WASHINGTON -- As President Clinton prepares for a summit meeting in Beijing this month, the United States and China are trying to negotiate an agreement to no longer target nuclear missiles at each other, senior U.S. officials said yesterday.
The officials also said that Washington is pressing China to codify its promises earlier this month to further restrict the supply of missile technology to Pakistan.
The Asia director of the National Security Council, Sandra Kristoff, is in Beijing trying to complete work on the substantive agenda for Clinton's visit, the first by a U.S. president to China since the crackdown on demonstrators in Tiananmen Square nine years ago this month.
Clinton is to leave Washington on June 24, and the deadline of the visit is a great spur to the negotiations. But the Chinese, by past pattern, tend to make their hardest decisions at the last moment, U.S. officials say.
The United States tried to get a mutual detargeting pact with China before President Jiang Zemin's visit to Washington in October, the officials said. But the effort foundered on China's insistence that detargeting be coupled with a mutual pledge of no first use of nuclear weapons in any crisis.
But U.S. strategic doctrine has always rejected pledges of no first use of nuclear weapons, because they are judged essentially meaningless and unverifiable. Also, during the Cold War, there was the real concern that NATO might have to use nuclear weapons to stop a big invasion by Warsaw Pact conventional forces into Western Europe, and Soviet suggestions of no-first-use pledges were always rejected.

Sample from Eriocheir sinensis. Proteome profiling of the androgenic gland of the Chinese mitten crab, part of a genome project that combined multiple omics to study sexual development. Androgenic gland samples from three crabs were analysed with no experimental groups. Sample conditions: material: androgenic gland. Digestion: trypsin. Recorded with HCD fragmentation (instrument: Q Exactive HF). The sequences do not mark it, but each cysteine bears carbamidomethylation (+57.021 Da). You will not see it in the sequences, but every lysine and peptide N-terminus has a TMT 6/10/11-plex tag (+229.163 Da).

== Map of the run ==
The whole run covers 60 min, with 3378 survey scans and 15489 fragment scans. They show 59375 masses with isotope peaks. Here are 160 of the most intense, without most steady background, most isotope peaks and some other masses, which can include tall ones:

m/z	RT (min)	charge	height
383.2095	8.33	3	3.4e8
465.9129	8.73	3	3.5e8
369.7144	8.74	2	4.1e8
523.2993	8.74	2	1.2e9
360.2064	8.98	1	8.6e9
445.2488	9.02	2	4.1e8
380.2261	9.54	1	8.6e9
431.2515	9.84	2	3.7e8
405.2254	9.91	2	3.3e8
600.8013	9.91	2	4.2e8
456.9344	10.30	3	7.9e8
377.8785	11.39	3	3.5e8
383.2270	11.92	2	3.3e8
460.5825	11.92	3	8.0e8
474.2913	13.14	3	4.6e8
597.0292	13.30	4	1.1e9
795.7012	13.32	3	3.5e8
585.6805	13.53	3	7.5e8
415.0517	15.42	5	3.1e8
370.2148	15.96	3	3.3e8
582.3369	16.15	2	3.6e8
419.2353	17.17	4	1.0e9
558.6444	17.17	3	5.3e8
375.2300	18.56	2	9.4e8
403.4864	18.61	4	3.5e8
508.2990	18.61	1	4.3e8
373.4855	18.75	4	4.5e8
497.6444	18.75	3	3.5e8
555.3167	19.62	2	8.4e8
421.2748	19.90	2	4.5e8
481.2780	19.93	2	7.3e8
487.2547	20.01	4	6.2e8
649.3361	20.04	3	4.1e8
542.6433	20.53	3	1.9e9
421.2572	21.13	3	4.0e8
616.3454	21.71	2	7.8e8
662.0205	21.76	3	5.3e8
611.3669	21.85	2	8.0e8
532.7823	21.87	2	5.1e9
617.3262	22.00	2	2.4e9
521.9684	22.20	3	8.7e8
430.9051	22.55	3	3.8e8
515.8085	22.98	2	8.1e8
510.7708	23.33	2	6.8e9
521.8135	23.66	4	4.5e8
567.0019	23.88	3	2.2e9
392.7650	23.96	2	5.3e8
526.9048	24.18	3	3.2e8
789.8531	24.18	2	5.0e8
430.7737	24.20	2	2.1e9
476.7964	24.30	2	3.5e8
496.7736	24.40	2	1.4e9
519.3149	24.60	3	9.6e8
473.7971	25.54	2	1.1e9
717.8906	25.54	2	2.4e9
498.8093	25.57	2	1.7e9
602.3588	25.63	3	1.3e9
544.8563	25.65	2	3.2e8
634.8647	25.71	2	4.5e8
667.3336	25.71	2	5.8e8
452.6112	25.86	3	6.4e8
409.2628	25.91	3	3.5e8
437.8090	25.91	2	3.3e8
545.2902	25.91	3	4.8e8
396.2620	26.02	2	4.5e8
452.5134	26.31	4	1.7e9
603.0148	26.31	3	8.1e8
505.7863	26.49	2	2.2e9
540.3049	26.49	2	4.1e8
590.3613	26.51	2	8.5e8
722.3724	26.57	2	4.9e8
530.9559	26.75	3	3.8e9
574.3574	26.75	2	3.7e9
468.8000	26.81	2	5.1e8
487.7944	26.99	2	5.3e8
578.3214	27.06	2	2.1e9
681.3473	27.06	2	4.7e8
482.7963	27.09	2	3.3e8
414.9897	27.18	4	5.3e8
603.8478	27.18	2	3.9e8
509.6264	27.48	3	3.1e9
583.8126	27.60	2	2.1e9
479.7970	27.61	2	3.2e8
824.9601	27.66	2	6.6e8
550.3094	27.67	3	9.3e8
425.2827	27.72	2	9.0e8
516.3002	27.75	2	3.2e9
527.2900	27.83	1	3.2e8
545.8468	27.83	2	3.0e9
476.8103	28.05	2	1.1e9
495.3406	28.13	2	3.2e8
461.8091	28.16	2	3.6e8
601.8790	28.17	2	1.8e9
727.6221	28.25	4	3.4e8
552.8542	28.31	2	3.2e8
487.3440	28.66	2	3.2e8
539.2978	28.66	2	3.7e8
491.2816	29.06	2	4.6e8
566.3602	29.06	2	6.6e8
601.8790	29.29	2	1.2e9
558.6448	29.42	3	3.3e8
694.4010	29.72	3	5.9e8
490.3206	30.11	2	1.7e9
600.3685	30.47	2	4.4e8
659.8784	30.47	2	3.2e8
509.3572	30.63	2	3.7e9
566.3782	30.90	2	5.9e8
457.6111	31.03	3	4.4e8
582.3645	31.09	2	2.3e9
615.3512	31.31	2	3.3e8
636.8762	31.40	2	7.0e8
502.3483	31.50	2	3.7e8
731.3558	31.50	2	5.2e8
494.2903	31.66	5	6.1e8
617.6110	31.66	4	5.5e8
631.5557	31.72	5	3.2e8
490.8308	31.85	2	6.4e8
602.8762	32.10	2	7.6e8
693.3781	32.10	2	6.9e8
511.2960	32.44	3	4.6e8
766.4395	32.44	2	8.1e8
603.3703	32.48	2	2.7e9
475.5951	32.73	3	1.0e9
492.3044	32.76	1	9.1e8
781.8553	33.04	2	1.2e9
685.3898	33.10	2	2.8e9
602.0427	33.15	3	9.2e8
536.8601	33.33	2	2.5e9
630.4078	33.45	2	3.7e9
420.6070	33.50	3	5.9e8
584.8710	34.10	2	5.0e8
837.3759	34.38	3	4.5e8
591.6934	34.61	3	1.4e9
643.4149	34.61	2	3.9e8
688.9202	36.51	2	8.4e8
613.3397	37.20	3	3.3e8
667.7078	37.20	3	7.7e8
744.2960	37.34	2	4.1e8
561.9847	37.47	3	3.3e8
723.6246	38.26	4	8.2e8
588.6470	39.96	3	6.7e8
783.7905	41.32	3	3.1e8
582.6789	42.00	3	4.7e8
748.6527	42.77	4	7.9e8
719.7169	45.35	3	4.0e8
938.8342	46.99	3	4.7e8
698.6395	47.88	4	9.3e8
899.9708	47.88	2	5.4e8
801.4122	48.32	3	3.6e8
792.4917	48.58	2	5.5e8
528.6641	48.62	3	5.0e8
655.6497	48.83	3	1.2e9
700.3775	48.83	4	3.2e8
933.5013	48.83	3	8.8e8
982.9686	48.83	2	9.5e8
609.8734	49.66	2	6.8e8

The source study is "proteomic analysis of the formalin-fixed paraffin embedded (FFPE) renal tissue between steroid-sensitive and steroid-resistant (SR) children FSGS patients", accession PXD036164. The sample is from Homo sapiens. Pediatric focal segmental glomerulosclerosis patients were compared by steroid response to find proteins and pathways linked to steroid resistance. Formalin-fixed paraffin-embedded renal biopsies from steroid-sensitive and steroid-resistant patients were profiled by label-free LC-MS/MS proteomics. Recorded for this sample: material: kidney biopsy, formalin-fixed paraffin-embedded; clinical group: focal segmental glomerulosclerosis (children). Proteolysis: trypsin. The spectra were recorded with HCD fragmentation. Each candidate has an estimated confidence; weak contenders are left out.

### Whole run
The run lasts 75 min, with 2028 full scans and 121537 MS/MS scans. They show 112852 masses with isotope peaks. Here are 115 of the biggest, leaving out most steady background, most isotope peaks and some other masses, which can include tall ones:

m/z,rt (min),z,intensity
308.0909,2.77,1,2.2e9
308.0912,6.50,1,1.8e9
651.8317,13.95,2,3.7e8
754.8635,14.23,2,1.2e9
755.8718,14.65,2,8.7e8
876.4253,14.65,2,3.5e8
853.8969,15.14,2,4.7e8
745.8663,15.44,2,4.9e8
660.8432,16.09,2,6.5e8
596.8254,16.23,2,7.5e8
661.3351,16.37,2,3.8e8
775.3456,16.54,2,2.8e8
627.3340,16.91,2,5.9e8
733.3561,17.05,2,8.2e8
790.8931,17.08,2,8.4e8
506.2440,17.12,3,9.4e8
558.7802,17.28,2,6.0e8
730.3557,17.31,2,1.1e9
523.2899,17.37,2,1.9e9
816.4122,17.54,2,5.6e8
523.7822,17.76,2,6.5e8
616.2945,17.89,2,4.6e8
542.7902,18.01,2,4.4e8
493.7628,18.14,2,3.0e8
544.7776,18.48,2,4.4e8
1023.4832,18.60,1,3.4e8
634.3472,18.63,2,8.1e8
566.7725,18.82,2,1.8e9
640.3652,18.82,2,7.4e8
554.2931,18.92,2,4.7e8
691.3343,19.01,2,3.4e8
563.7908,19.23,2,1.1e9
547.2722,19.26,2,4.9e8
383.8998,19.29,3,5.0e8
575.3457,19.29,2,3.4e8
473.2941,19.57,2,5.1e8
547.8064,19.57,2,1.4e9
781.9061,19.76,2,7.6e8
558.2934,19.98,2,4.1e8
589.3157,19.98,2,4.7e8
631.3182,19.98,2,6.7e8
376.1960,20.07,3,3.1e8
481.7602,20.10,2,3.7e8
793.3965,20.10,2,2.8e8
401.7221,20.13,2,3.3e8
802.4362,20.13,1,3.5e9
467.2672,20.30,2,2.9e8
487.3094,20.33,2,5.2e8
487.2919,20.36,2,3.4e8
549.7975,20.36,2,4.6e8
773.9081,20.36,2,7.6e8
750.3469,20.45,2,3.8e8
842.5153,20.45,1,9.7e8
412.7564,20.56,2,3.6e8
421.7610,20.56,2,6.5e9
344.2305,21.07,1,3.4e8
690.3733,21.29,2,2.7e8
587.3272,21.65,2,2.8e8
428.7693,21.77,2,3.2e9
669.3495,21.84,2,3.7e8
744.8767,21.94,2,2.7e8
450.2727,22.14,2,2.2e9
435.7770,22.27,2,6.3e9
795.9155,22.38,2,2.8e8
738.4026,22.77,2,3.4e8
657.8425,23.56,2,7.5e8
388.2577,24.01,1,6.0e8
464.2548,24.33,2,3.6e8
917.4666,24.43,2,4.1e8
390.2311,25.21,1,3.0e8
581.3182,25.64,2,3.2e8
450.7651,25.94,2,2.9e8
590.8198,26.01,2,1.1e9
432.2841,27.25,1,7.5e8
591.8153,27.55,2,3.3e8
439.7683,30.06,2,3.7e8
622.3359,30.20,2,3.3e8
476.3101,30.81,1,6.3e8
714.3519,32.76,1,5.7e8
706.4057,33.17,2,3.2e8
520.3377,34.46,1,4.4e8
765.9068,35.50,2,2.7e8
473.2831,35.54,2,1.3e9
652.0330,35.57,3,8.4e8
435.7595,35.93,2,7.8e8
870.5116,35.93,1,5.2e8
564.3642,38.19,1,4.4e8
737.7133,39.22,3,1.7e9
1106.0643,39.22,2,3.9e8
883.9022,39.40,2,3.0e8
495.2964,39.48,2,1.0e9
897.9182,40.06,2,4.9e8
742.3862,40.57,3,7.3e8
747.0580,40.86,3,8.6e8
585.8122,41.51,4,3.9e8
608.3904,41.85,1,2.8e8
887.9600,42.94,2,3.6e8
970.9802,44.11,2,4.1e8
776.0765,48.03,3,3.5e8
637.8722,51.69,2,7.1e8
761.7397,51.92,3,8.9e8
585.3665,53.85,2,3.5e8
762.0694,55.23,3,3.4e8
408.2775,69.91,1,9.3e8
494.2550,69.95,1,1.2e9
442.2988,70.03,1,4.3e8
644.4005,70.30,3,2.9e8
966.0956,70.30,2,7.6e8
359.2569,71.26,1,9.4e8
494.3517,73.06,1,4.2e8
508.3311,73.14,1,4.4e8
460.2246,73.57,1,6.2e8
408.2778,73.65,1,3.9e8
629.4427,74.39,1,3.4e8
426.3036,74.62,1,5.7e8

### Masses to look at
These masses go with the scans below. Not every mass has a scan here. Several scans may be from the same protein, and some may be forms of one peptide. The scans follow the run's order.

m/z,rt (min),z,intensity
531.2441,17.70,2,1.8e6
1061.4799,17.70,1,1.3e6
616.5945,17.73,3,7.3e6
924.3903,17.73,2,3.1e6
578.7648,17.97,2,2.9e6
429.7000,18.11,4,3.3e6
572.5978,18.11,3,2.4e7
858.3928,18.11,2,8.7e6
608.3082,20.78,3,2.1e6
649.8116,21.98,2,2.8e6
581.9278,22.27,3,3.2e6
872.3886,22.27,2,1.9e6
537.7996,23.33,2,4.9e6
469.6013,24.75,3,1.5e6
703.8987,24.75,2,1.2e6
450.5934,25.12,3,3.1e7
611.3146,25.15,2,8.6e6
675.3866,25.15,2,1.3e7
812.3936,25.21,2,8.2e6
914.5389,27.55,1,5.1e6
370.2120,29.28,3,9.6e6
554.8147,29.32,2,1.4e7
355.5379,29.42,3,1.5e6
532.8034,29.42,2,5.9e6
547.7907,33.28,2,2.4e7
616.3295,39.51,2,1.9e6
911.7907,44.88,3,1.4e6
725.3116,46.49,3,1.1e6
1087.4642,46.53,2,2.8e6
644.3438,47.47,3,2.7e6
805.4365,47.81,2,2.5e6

"We're not going to change our doctrine in the context of China," a senior U.S. official said yesterday. "There are alliance reasons in Asia not to change it, as well," the official said, referring to the reliance of Japan and Southeast Asian nations on the U.S. nuclear umbrella.
Detargeting itself, though considered part of "confidence building" between nations, is essentially symbolic, because missiles can be retargeted again in a matter of minutes, experts in nuclear weapons have said.
In a post-Cold War show of good faith, the United States and Russia have announced that they no longer have missiles targeted at each other, but both sides admit that detargeting would barely slow a nuclear exchange -- unlike the separate storage of missiles and warheads, for example, which some nonproliferation experts now advocate.
Pub Date: 6/14/98